Common DNS Configurations
Updated by Linode Written by Linode
Setting Up a Domain
The most common DNS configuration is a single domain name on one Linode. For this, you’ll need to add SOA and NS records for all of your name servers, and A/AAAA records for your domain names. Use the screenshot below as a guide.
To configure a subdomain, such as
staging.example.org, create an A record with the hostname of the subdomain you want to create. Point the record at the IP address of the server you want to host the subdomain, as shown below.
NoteYou will also need to create a name-based virtual host for the subdomain. If you’re using Apache, see Configure Name-Based Virtual Hosts for more information.
Hosting Multiple Domains on a Single Server
To host multiple domain names on a single server, create a separate domain zone for each domain name, as shown below. When creating the new domain zones, we recommend that you allow the DNS Manager to automatically insert basic records. At a minimum, you’ll need an A record for each domain name pointing to the server’s IP address.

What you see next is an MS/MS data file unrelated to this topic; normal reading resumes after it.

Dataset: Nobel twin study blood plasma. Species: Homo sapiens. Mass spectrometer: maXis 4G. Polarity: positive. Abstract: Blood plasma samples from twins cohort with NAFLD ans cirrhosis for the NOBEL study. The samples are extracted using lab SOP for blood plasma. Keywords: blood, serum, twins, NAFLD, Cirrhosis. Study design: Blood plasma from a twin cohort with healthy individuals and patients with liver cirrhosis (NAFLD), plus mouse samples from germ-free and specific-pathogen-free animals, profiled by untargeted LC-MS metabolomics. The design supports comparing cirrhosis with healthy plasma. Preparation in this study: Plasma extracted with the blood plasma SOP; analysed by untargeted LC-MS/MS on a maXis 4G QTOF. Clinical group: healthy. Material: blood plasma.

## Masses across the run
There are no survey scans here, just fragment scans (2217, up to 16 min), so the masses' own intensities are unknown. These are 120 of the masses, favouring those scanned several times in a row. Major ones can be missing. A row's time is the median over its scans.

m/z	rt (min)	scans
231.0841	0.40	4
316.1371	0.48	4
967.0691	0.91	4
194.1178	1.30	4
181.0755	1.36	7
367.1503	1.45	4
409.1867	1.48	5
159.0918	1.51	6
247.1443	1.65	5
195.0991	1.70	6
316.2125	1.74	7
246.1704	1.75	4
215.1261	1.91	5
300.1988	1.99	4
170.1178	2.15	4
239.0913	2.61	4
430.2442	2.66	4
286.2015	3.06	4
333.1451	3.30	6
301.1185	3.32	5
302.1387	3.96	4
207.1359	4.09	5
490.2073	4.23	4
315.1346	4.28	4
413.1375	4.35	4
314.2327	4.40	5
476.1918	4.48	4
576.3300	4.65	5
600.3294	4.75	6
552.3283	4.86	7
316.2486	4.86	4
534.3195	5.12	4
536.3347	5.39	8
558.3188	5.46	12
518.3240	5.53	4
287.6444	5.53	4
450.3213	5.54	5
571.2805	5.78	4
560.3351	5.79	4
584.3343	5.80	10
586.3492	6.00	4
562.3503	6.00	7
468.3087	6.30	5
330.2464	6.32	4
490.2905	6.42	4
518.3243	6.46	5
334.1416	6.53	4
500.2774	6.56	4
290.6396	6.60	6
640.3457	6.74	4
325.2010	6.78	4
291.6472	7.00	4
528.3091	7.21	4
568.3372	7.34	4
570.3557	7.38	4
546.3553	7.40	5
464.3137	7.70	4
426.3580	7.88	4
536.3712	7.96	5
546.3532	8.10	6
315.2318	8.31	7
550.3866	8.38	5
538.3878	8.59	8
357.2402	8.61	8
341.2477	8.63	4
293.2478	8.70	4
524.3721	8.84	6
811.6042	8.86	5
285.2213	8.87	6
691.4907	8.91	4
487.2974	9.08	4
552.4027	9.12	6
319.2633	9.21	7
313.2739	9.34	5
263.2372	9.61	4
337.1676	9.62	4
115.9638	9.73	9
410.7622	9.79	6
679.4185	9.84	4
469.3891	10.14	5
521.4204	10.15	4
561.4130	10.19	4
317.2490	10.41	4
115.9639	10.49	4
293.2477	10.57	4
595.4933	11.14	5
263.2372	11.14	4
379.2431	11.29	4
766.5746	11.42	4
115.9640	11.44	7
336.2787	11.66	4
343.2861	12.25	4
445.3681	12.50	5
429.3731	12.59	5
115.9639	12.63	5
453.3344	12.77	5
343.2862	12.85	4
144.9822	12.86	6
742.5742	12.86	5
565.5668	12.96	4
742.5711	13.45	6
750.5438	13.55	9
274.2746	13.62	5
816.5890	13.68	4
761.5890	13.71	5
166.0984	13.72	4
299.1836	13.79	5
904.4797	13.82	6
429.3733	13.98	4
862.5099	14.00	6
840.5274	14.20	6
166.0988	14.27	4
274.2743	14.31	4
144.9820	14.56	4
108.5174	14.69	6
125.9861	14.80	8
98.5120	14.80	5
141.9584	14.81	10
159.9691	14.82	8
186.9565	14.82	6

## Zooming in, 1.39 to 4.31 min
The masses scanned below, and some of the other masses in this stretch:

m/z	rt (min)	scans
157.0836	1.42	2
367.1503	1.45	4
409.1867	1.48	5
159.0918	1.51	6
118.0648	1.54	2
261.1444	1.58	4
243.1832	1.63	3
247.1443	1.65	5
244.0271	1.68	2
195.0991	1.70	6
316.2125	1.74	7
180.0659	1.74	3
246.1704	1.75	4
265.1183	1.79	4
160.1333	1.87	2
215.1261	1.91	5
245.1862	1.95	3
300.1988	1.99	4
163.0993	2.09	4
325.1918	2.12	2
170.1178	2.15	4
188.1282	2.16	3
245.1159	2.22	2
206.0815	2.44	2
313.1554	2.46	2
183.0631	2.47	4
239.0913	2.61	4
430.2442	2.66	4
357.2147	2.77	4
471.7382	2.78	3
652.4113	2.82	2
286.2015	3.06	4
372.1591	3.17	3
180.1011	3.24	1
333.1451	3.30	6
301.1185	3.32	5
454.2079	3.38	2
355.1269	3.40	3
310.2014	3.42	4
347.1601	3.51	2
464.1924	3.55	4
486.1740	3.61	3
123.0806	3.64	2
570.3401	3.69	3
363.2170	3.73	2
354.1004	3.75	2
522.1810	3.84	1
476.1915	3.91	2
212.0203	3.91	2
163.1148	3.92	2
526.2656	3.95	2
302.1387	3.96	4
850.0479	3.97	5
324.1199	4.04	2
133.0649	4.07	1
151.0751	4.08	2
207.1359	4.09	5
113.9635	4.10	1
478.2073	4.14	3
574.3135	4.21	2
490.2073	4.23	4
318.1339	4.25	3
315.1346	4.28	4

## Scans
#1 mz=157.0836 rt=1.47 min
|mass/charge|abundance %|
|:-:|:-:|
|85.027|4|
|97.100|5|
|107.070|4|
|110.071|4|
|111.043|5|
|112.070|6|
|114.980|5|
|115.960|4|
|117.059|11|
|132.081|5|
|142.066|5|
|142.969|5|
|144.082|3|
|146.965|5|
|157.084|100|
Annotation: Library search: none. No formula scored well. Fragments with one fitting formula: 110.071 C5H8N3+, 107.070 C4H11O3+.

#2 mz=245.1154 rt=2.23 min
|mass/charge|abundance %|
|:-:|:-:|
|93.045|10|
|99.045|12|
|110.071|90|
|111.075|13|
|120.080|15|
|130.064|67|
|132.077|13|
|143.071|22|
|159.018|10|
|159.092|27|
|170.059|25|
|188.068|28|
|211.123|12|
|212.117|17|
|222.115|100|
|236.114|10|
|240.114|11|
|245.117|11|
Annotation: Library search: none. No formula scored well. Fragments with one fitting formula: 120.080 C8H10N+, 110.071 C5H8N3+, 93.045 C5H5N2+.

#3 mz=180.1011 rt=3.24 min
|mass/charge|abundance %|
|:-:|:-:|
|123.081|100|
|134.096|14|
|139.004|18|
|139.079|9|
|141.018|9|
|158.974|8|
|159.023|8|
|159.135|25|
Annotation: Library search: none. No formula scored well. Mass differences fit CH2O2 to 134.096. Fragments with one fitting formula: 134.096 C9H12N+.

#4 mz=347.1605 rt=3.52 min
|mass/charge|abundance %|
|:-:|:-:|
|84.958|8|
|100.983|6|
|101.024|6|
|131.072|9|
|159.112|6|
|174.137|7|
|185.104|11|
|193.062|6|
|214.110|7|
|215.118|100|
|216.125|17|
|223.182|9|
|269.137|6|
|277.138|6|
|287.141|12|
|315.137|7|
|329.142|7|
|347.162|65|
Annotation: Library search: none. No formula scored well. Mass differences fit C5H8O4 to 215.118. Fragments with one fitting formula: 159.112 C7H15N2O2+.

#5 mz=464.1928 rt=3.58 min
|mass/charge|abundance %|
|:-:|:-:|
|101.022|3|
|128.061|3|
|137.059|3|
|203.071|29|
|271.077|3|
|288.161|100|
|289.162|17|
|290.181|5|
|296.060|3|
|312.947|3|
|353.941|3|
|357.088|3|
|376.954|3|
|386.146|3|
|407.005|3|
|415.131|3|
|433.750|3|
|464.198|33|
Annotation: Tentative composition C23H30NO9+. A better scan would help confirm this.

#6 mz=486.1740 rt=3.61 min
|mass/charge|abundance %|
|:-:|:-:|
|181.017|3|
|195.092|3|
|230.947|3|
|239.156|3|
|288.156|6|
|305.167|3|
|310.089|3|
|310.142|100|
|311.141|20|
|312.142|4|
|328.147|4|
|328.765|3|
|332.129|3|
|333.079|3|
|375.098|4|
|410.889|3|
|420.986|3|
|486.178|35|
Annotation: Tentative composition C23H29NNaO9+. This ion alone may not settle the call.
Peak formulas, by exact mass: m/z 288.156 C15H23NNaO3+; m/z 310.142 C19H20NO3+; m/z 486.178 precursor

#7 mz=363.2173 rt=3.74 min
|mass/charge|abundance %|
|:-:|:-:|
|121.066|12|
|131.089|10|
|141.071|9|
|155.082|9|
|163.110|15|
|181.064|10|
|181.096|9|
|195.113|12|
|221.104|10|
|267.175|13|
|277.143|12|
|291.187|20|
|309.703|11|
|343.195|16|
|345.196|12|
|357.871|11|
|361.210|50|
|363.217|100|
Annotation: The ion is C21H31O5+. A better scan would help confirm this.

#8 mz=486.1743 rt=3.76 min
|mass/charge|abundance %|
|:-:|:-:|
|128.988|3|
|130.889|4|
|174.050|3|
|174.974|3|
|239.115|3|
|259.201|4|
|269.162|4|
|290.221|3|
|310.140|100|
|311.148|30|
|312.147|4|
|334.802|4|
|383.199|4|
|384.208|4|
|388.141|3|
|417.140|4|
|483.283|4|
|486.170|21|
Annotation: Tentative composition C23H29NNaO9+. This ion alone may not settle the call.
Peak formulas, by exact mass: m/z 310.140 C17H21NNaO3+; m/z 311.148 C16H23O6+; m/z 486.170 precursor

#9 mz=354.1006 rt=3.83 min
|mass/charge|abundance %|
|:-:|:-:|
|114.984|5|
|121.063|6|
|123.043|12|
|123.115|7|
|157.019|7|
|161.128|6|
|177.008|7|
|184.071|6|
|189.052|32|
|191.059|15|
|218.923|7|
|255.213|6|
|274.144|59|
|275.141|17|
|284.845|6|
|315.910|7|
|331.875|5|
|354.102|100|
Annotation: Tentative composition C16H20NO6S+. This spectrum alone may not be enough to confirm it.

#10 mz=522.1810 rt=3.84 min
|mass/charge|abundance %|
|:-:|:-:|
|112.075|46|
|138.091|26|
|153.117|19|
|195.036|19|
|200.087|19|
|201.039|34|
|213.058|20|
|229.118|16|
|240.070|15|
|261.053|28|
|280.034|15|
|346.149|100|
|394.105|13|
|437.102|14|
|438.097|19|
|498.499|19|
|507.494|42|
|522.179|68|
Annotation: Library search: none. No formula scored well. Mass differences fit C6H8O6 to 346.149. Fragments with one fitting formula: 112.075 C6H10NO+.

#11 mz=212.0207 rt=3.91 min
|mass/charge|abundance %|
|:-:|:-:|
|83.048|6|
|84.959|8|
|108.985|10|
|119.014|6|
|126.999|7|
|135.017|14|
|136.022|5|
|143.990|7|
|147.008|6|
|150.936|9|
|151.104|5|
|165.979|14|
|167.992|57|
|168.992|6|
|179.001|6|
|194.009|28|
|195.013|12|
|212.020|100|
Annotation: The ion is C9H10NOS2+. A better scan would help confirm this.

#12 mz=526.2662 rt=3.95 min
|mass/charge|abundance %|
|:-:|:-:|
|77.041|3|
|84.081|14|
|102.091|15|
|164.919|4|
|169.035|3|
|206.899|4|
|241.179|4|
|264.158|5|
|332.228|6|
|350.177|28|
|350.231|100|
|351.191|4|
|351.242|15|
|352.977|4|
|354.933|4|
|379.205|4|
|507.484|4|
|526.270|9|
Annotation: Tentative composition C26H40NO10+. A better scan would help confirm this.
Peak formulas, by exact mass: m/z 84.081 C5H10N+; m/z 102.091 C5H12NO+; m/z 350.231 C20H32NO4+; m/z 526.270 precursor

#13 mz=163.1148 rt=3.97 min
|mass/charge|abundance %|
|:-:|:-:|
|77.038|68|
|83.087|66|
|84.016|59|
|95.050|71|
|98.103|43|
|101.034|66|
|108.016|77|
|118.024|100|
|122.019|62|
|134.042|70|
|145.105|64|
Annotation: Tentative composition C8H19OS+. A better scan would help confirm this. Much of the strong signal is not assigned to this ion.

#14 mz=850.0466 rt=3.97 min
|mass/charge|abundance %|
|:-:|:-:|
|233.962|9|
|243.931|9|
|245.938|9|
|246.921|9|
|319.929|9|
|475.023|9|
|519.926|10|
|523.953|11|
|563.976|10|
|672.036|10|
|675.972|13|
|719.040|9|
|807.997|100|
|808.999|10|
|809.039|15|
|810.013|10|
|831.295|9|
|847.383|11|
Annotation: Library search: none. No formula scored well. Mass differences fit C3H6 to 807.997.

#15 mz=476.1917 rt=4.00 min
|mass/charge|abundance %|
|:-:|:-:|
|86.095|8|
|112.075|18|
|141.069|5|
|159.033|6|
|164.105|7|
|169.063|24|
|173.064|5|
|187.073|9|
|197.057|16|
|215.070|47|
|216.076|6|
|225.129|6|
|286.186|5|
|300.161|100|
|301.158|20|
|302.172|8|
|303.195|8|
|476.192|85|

NoteYou will also need to create a name-based virtual host for each domain name. If you’re using Apache, see Configure Name-Based Virtual Hosts for more information.
Using One Domain on Multiple Servers
If you have more than one server, but only one domain name, you can point A records with server-specific hostnames to all servers that need domain names. One machine will be the “front end” for the domain, by virtue of the first-level domain’s A record pointing to it, but if needed the domain can serve as a proxy for services provided by other machines. For example, if you wanted to create a development environment on another server, you could create an A record for
staging.example.org and point it at another Linode’s IP address.
Routing Email to Third-Party Mail Services
To route email to a third-party email service, create MX records that associate your mail server (for example,
mail.example.org) with a hostname provided by the third-party service. For instructions, see the website of your third-party email service.
Using Wildcard DNS Records
A wildcard DNS record matches requests for non-existent domain names. For example, if you create an A record for
*.example.org, and a user visits
nonexistantname.example.org, that user will be redirected to
example.org. An example wildcard DNS record is shown below.
This guide is published under a CC BY-ND 4.0 license.